Ralph Figueroa, Albuquerque Academy

Ralph Figueroa is Director of College Guidance at Albuquerque Academy in New Mexico, an independent day school serving approximately 1,100 students in grades six through twelve. As Figueroa describes it, Albuquerque Academy provides its students with the high-powered college preparatory education of a selective school but with the less anxious attitude that typifies New Mexico. “It’s not high-pressure,” he says. “It’s not frenetic about the college process, kids are much more open to opportunities and options and there aren’t the huge family pressures you sometimes see other places.”

Figueroa, who holds a B.A. from Stanford University and a J.D. from UCLA, has been counseling students at the Academy for ten years now.  But many of you may know his name because of the job he held before he arrived in New Mexico. As Associate Dean of Admission at Connecticut’s Wesleyan University, Figueroa was the central figure in the best-seller The Gatekeepers: Inside the Admissions Process of a Premier College by Jacques Steinberg, now Senior Editor of the New York Times’ college admission blog The Choice.  Beginning in the fall of 1999, Figueroa was shadowed by Steinberg for the better part of a year, resulting in a long look, told through Figueroa’s eyes, at the admission process at one highly selective college.  (For those who haven’t read it, The Gatekeepers will have a 10th-anniversary edition out this fall with a new afterword.)

Active professionally with the National Association of College Admission Counselors and the Common Application, among others, Figueroa is particularly proud of the “Tri-School Symposium” which Albuquerque Academy participates in with two of the other large prep schools in the city, sponsoring a college fair and workshops on subjects such as financial aid and athletic recruiting, as well as his work with College Horizons, a residential college prep program for Native American high schoolers.

Married, Figueroa and his wife live with their 5-year-old and 11-year-old nephews. And when he’s not working, he likes to travel — Africa, New Zealand, Ecuador.  While The Gatekeepers made Figueroa a well-known figure and he says it’s an accurate picture of him at work, people are sometimes surprised when they meet him to find that he is not as serious as readers might surmise, believing it’s fine to take the college application process with a grain of salt — note the picture at right — an attitude we’re sure his students and families appreciate. See more of his sense of humor and extensive expertise in his Q&A here:

How did you become a college counselor?

I was bad, and this is my punishment. Actually, it was serendipity. (Look it up!) A college friend was working in the admission office at Occidental College. She encouraged me to apply for a job opening there. 20 years later, here I am.

What is your motto?

That depends entirely on my mood. When I am feeling sappy, I like John Wesley: “Do all the good you can. By all the means you can. In all the ways you can. In all the places you can. At all the times you can. To all the people you can. As long as ever you can.” Most days, though, Will Rogers is more my style: “Even if you’re on the right track, you’ll get run over if you just sit there.”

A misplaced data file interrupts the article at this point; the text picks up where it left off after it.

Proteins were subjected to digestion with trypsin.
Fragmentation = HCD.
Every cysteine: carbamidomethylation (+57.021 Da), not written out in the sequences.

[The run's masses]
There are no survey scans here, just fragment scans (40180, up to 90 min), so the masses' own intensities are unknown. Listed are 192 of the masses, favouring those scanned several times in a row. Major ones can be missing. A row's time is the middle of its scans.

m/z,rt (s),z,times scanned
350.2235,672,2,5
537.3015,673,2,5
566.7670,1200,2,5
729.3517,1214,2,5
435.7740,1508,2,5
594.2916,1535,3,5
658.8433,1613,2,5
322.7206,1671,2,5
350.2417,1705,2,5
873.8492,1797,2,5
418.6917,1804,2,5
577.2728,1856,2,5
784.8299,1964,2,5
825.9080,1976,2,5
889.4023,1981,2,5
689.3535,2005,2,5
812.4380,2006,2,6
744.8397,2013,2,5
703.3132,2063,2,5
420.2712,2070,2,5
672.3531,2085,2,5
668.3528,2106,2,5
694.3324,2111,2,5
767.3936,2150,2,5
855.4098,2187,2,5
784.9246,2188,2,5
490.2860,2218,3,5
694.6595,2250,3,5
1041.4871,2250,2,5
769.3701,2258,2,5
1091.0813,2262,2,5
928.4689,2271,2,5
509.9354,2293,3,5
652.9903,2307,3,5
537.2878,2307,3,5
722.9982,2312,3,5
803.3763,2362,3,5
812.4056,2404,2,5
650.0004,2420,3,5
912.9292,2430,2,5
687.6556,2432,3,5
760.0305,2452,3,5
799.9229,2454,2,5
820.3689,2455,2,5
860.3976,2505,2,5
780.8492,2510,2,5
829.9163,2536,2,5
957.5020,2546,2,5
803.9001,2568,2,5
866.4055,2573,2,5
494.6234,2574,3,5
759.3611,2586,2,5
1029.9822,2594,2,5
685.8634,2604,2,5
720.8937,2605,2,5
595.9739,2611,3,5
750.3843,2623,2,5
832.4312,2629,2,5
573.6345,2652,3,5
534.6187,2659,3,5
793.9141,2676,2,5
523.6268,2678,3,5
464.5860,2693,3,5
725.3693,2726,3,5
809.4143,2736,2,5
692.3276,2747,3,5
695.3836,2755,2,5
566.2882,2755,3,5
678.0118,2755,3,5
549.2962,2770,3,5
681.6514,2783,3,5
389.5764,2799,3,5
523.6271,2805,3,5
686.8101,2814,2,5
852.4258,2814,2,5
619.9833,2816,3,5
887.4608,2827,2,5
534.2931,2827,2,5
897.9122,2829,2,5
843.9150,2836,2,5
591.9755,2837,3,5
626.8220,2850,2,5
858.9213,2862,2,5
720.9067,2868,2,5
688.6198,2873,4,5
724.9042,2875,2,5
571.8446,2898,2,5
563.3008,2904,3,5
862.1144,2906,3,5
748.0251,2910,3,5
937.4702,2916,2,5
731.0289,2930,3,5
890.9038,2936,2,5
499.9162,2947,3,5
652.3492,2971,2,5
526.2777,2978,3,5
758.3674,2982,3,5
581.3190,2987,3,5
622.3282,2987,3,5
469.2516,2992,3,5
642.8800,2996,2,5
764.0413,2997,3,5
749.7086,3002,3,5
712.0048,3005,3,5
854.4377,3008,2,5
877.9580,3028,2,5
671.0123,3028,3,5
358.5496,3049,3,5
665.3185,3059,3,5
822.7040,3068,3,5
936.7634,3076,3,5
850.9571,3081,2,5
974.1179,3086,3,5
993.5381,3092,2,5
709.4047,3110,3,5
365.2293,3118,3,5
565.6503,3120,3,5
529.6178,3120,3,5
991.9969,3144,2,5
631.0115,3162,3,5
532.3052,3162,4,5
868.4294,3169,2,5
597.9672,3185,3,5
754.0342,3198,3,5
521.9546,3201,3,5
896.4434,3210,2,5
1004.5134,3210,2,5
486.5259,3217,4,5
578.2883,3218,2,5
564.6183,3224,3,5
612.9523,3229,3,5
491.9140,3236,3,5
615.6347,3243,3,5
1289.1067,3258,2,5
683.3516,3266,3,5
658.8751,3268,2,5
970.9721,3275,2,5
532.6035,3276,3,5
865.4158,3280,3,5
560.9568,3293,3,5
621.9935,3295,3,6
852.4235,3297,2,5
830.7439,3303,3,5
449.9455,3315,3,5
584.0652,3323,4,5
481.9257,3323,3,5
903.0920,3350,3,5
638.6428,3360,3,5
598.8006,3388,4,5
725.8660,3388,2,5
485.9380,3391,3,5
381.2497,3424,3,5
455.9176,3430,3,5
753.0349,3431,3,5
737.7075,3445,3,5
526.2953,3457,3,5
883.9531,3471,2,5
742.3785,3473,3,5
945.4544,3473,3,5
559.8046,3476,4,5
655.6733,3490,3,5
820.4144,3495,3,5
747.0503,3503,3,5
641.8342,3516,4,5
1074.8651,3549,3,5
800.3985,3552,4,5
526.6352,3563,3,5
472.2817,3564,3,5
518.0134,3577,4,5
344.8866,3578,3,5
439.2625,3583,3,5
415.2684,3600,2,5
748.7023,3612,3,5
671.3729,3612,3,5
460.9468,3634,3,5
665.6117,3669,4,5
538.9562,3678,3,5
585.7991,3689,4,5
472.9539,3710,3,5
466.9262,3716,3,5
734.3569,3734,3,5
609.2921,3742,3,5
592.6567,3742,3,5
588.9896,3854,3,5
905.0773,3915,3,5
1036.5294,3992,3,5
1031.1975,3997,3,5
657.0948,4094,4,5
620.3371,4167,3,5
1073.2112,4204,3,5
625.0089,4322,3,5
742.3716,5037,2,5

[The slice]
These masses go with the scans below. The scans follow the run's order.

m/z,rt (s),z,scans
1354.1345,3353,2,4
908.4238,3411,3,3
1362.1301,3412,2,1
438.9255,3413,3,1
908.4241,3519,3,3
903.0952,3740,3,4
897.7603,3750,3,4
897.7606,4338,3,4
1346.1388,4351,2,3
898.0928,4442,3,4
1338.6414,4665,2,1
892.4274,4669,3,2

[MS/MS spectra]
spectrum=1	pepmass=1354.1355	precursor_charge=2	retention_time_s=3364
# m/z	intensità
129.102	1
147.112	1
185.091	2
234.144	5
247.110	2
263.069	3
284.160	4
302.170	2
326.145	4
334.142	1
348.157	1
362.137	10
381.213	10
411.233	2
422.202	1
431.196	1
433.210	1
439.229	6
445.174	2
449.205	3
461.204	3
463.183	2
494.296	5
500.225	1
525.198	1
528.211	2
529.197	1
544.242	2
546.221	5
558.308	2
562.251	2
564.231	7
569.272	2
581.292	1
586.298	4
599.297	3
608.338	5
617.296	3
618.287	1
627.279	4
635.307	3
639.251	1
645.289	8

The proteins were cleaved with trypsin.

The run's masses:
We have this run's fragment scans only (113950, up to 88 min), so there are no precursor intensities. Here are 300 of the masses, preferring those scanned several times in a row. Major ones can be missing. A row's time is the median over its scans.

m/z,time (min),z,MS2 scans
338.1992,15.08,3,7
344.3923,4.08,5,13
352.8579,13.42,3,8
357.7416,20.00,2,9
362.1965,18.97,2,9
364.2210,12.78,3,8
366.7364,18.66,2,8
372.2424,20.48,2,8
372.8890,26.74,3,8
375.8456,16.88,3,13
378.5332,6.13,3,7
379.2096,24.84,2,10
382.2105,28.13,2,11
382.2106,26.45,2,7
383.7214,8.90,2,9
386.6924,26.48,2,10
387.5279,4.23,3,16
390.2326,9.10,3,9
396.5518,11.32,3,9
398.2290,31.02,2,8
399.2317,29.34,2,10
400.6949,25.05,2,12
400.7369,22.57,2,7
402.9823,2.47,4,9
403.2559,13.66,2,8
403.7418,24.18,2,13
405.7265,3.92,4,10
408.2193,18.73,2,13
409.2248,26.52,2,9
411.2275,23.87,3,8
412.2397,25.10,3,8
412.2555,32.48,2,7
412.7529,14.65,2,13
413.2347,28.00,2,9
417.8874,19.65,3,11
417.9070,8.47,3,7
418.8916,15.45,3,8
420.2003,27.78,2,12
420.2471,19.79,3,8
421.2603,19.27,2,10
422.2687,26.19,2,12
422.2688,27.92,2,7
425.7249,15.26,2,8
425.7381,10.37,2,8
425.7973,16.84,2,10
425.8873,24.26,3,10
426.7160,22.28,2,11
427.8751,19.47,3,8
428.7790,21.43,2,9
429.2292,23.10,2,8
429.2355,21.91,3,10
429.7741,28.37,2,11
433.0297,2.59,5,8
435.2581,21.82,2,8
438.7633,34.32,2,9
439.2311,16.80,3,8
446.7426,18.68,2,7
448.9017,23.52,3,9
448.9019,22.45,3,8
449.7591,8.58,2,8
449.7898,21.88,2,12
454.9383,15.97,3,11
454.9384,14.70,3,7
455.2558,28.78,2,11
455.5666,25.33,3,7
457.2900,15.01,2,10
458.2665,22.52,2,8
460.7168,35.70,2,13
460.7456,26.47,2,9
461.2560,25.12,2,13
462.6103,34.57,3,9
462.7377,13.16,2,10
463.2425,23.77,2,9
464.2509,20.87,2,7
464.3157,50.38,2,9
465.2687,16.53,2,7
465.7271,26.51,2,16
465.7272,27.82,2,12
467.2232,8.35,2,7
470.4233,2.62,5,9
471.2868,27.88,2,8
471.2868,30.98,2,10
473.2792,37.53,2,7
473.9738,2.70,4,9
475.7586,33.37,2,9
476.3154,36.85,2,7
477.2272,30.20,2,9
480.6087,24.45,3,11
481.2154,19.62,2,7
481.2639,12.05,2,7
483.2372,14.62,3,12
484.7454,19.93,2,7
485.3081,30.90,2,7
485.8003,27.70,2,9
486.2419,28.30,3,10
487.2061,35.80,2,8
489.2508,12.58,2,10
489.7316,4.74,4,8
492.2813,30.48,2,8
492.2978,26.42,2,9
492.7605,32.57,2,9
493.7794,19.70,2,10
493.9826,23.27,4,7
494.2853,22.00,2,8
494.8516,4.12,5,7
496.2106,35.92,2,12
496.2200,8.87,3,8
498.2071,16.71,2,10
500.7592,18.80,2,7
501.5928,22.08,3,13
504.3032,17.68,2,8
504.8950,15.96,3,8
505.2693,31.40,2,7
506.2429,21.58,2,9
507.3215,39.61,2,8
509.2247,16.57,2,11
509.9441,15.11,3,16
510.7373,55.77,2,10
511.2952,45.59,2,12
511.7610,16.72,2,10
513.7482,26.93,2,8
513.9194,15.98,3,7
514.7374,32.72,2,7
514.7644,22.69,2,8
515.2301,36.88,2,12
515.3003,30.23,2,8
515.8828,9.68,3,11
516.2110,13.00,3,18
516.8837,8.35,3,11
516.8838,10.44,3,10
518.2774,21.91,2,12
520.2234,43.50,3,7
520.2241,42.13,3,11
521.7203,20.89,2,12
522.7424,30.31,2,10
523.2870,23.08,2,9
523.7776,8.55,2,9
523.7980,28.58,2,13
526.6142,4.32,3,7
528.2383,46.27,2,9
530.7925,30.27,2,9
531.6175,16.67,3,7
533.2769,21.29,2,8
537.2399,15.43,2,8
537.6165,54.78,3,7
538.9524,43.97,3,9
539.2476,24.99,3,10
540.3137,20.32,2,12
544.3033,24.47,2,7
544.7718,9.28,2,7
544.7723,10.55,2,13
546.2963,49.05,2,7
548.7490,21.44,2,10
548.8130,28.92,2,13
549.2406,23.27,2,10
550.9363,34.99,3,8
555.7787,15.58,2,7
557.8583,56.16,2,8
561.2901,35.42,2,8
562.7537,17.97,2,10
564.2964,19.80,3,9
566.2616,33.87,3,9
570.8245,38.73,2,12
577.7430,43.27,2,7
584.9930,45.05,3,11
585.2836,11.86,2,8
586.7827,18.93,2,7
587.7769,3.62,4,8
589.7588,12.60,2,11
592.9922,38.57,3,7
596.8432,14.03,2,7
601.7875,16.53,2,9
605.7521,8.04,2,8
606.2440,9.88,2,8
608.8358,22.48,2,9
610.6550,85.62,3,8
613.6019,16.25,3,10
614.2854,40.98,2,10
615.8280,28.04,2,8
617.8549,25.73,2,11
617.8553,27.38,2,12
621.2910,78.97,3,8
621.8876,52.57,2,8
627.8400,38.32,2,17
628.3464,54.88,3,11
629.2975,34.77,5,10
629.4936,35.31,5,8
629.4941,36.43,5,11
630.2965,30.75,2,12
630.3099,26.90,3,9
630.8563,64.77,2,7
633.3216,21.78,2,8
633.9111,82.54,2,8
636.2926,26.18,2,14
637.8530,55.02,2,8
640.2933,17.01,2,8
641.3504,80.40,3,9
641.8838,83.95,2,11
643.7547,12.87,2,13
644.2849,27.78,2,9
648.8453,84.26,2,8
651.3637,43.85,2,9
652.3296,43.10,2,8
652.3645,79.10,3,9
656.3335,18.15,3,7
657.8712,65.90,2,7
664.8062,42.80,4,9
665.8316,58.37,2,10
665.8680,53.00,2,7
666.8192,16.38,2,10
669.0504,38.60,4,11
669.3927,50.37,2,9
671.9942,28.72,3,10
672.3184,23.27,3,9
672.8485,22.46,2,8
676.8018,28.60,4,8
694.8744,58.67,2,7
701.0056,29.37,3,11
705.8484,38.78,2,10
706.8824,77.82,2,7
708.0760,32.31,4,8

What do you consider the most overrated virtue?

Talent. I don’t care whether it is academic, athletic, musical, or any other talent. Unless you are also willing to work really hard on applying that talent, you aren’t doing anybody much good. I have seen students achieve remarkable, inspiring, unbelievable things. And not a single one of them did it on talent alone.

As your friends and colleagues reach the age when they have teenagers applying to college, what do you find yourself telling them when they ask for “advice”?

I always enjoy helping friends and their kids with the process. I know how overwhelming the college admission process can be. I find myself telling them, “relax, this is entirely manageable.” I then try to break the whole mess down into separate parts, a timeline that they can tackle one part at a time. Hmm, now that I think about it, my motto should probably be, “relax, this is entirely manageable.”

Is freshman or sophomore year too early for students to start working with their college counselor?

Absolutely not. But it is WAY too early to start worrying about this. Even as early as freshman year, you can go see your counselor to talk about curriculum planning, especially if you might apply to selective colleges. The most selective colleges will want you to enroll in the most rigorous curriculum that you can do well in. So talk to your counselor about that. Here at Albuquerque Academy, sophomores are all required to take a one semester course, The College Process, where we get an early start on making students familiar with the college search and application process. Also, try to visit colleges on family trips or vacations. The more college campuses  a student sets foot on, the better sense they will have of what they like and don’t like when they begin their search in earnest.

What advice do you have for students who are contemplating going to an independent counselor?